The UN atomic agency's chief called North Korea "the most serious threat" to nuclear proliferation, expressing concern over reports that Pyongyang is reprocessing fuel rods.
The North Koreans last week claimed to have finished extracting plutonium -- a key ingredient for nuclear weapons -- from 8,000 spent nuclear fuel rods.
Mohamed ElBaradei, director-general of the International Atomic Energy Agency, urged renewed international efforts to pressure North Korea to honor the treaty designed to stop the spread of nuclear weapons.
"In my view, the situation in the DPRK is currently the most immediate and most serious threat to the nuclear non-proliferation regime," ElBaradei said, referring to the acronym for the Democratic People's Republic of Korea.
ElBaradei said, however, that he was "encouraged by some recent efforts on the part of China to restart a dialogue" toward persuading the North to abandon its weapons program.
China sent Vice Foreign Minister Dai Bingguo (戴秉國), Beijing's most experienced envoy on North Korean affairs, to Pyongyang last weekend.
China's UN Ambassador Zhang Yishan told UN Secretary-General Kofi Annan on Friday that the visit yielded "encouraging results."
Dai was in Washington to brief top US officials, including Secretary of State Colin Powell, US security adviser Condoleezza Rice and Vice President Dick Cheney, on the trip and to discuss starting new talks with Pyongyang.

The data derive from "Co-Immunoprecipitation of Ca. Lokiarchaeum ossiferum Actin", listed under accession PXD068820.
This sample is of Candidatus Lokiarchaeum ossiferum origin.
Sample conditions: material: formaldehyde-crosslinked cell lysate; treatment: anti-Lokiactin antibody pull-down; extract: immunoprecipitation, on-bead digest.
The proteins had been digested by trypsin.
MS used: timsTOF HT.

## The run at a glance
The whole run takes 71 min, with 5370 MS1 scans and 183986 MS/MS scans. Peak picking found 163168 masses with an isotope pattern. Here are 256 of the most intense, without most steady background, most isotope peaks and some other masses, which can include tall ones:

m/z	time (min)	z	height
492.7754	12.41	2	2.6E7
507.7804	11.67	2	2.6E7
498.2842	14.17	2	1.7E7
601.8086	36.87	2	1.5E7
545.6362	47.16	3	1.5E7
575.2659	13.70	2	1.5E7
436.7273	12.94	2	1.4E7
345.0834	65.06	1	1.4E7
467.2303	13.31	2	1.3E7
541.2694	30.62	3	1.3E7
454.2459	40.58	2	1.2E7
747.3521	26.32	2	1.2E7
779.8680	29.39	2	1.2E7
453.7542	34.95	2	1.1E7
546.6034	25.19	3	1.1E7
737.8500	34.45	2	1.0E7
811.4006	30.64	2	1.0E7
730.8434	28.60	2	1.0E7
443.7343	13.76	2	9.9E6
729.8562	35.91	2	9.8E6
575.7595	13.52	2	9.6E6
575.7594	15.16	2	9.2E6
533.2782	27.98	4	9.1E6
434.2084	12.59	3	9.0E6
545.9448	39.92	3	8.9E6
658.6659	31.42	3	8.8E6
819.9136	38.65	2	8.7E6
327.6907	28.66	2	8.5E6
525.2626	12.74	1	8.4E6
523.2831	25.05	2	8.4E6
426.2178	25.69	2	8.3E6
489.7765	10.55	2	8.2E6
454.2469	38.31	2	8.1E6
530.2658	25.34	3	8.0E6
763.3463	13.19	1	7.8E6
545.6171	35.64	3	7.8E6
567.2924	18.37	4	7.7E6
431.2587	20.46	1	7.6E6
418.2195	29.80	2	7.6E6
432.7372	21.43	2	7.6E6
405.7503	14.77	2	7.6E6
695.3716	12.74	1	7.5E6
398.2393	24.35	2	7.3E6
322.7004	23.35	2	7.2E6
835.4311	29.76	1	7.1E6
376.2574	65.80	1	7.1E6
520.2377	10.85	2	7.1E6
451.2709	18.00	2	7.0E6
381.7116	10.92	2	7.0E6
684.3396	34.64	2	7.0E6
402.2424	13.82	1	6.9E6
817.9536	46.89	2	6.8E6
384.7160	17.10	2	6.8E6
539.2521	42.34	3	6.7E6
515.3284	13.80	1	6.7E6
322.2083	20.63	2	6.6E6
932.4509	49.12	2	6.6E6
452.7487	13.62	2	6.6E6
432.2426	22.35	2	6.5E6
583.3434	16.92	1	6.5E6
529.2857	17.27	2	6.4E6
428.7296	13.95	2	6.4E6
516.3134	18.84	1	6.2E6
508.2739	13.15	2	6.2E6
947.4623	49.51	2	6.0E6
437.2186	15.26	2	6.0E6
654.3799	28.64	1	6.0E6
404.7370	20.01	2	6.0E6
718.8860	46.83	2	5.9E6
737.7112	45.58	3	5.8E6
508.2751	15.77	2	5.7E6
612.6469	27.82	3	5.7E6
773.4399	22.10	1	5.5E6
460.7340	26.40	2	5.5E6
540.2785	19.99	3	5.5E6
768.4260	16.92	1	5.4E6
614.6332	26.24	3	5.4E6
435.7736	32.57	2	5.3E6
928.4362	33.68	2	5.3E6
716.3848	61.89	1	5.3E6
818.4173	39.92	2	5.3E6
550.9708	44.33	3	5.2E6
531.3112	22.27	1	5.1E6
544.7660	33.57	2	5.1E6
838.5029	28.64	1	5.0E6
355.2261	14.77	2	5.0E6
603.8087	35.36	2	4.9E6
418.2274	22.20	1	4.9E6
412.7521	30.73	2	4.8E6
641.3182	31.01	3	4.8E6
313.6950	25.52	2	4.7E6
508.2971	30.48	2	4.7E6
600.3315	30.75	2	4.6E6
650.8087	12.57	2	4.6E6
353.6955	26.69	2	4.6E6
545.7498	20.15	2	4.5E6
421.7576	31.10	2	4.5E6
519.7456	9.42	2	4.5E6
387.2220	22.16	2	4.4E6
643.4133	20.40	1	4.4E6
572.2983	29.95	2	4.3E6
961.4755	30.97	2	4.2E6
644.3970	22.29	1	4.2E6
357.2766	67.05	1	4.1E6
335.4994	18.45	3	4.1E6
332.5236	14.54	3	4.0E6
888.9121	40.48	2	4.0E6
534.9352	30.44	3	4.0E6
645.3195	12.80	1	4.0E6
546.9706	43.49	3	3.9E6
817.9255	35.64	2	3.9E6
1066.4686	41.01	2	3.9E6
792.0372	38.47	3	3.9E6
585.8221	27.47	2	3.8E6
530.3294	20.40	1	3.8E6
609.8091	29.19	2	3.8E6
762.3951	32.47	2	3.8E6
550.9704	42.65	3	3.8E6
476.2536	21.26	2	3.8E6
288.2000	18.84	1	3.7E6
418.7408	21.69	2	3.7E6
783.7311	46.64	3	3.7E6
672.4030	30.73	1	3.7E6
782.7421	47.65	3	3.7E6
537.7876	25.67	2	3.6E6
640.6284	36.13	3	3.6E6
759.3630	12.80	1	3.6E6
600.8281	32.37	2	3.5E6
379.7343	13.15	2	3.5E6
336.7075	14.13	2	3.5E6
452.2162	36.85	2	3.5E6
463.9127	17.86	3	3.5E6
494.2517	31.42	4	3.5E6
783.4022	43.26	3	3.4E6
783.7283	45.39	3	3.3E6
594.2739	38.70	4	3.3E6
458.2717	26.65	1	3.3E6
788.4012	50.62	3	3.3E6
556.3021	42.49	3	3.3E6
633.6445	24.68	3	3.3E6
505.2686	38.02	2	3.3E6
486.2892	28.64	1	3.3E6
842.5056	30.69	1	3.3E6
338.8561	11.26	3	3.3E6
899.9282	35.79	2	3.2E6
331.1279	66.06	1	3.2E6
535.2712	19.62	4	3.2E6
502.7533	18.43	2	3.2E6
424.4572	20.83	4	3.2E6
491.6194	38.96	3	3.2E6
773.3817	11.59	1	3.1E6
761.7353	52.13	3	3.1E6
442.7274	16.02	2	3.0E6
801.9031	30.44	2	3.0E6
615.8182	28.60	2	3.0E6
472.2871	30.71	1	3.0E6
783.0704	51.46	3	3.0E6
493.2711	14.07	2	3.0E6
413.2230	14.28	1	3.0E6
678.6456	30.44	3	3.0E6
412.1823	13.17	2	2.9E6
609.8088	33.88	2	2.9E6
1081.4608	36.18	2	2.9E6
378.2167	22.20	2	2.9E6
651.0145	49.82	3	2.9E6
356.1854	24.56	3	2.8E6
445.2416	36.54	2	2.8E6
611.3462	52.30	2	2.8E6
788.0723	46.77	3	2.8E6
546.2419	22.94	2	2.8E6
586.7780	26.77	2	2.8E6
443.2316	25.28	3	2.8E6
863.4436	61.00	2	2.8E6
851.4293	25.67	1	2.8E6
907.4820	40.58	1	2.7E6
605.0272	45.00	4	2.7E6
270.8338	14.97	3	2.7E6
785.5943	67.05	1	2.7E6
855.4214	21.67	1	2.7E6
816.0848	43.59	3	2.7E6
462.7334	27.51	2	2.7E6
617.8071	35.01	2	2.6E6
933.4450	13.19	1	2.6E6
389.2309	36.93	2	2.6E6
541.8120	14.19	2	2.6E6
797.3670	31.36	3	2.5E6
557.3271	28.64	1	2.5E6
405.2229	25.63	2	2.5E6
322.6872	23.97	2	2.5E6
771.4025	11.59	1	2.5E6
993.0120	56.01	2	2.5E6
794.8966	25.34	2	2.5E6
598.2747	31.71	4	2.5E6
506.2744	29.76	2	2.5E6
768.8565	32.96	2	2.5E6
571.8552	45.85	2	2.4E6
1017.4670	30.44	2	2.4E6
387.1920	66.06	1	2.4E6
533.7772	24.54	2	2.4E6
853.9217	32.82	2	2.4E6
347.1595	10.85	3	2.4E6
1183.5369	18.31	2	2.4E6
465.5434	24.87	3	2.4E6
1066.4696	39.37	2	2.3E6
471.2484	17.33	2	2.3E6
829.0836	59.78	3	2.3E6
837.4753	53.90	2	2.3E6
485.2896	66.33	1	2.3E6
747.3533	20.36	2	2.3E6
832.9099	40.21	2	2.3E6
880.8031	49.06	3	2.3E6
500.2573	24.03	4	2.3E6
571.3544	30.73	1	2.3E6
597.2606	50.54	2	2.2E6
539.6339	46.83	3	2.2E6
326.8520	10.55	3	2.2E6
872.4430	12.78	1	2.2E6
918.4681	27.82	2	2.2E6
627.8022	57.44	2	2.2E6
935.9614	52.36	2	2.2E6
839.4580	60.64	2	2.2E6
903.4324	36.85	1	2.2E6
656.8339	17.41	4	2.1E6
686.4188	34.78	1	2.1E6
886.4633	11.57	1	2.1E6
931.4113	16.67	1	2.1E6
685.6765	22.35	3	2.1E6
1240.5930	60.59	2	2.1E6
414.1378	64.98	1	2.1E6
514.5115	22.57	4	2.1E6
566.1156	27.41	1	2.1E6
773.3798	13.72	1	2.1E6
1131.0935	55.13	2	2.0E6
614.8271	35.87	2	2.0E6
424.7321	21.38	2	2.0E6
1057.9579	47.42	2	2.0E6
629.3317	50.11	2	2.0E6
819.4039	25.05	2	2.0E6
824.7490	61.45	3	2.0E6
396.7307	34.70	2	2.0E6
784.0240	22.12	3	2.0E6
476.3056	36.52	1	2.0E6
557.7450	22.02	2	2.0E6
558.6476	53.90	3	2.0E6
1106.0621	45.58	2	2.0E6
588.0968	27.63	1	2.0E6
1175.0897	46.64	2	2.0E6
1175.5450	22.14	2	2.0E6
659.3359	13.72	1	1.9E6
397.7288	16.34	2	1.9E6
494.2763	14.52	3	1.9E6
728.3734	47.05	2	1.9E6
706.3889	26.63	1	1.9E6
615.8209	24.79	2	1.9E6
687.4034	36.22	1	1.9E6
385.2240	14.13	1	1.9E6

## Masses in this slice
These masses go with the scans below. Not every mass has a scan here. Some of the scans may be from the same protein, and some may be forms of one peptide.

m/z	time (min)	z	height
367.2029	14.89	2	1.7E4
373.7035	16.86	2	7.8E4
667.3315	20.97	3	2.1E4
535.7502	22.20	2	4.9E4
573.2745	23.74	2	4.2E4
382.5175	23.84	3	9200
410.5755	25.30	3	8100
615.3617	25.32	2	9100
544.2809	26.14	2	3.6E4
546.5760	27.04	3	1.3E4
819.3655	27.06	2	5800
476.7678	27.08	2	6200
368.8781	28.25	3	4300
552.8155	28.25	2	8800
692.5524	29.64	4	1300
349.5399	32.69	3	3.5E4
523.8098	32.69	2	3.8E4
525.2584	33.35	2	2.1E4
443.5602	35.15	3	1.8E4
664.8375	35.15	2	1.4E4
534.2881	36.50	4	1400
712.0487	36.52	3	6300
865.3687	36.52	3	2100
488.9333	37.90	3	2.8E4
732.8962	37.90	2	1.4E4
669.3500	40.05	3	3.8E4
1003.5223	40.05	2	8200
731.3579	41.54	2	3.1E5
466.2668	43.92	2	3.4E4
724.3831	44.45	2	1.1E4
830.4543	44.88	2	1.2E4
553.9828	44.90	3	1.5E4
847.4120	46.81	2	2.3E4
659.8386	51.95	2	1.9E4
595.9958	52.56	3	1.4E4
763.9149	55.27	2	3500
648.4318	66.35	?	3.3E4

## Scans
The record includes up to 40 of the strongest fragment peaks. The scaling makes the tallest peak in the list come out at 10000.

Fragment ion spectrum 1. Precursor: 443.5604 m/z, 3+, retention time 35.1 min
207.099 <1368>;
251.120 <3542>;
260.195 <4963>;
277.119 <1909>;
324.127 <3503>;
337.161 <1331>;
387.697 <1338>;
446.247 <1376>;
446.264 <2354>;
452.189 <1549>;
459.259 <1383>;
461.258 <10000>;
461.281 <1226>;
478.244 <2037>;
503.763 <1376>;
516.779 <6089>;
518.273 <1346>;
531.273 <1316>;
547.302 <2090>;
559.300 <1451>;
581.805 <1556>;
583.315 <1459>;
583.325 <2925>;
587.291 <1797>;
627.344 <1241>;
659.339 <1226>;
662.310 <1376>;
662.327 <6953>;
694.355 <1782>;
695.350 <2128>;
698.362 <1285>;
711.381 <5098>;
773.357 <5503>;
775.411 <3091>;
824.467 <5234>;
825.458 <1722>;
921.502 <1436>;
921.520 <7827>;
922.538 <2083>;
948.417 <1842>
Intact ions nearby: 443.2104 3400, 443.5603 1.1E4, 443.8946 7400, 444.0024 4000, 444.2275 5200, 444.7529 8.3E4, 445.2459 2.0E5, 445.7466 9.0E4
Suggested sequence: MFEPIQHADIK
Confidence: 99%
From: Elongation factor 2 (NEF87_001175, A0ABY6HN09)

The Chinese envoy described Friday's sessions as useful, saying, "We both agreed to work together to push the process forward and resolve the issue."
Dai did not elaborate, and US officials had no immediate comment on the talks.
The dispute between Pyongyang and Washington emerged last fall when North Korea reportedly told a top US official it had restarted a nuclear program in violation of a 1994 accord.
The US and its allies suspended fuel shipments promised under the 1994 deal, and Pyongyang retaliated by expelling UN monitors, restarting frozen nuclear facilities and withdrawing from the Nuclear Nonproliferation Treaty.
North Korea expelled nuclear inspectors from the UN nuclear watchdog agency in December, shortly after it had dismantled UN seals and monitoring cameras installed at the country's nuclear facilities. The facilities had been mothballed under the 1994 agreement with the US.
ElBaradei also pressed Iran for "substantial progress without delay" in clarifying aspects of its nuclear program and in signing an agreement that would let UN inspectors conduct in-depth and comprehensive checks of Tehran's nuclear facilities.
Though he said the Vienna-based IAEA has amassed results from its ongoing inspections of the Iranian facilities, he denied reports that experts had determined that enriched uranium was found in the samples. He described the reports as "pure speculation at this stage."
"There's a lot of analysis we need to discuss, a lot of results with Iran," ElBaradei told reporters. "We are not in any way ready to come up with a conclusion on that issue before we discuss all the results with the Iranian authorities."
Meanwhile, North Korea has deployed additional long-range missiles capable of reaching Japan, the South Korean Defense Ministry said yesterday, adding to concerns over Pyongyang's nuclear program.
With tensions high on the peninsula, the ministry also said North Korean artillery had been brought closer to Seoul.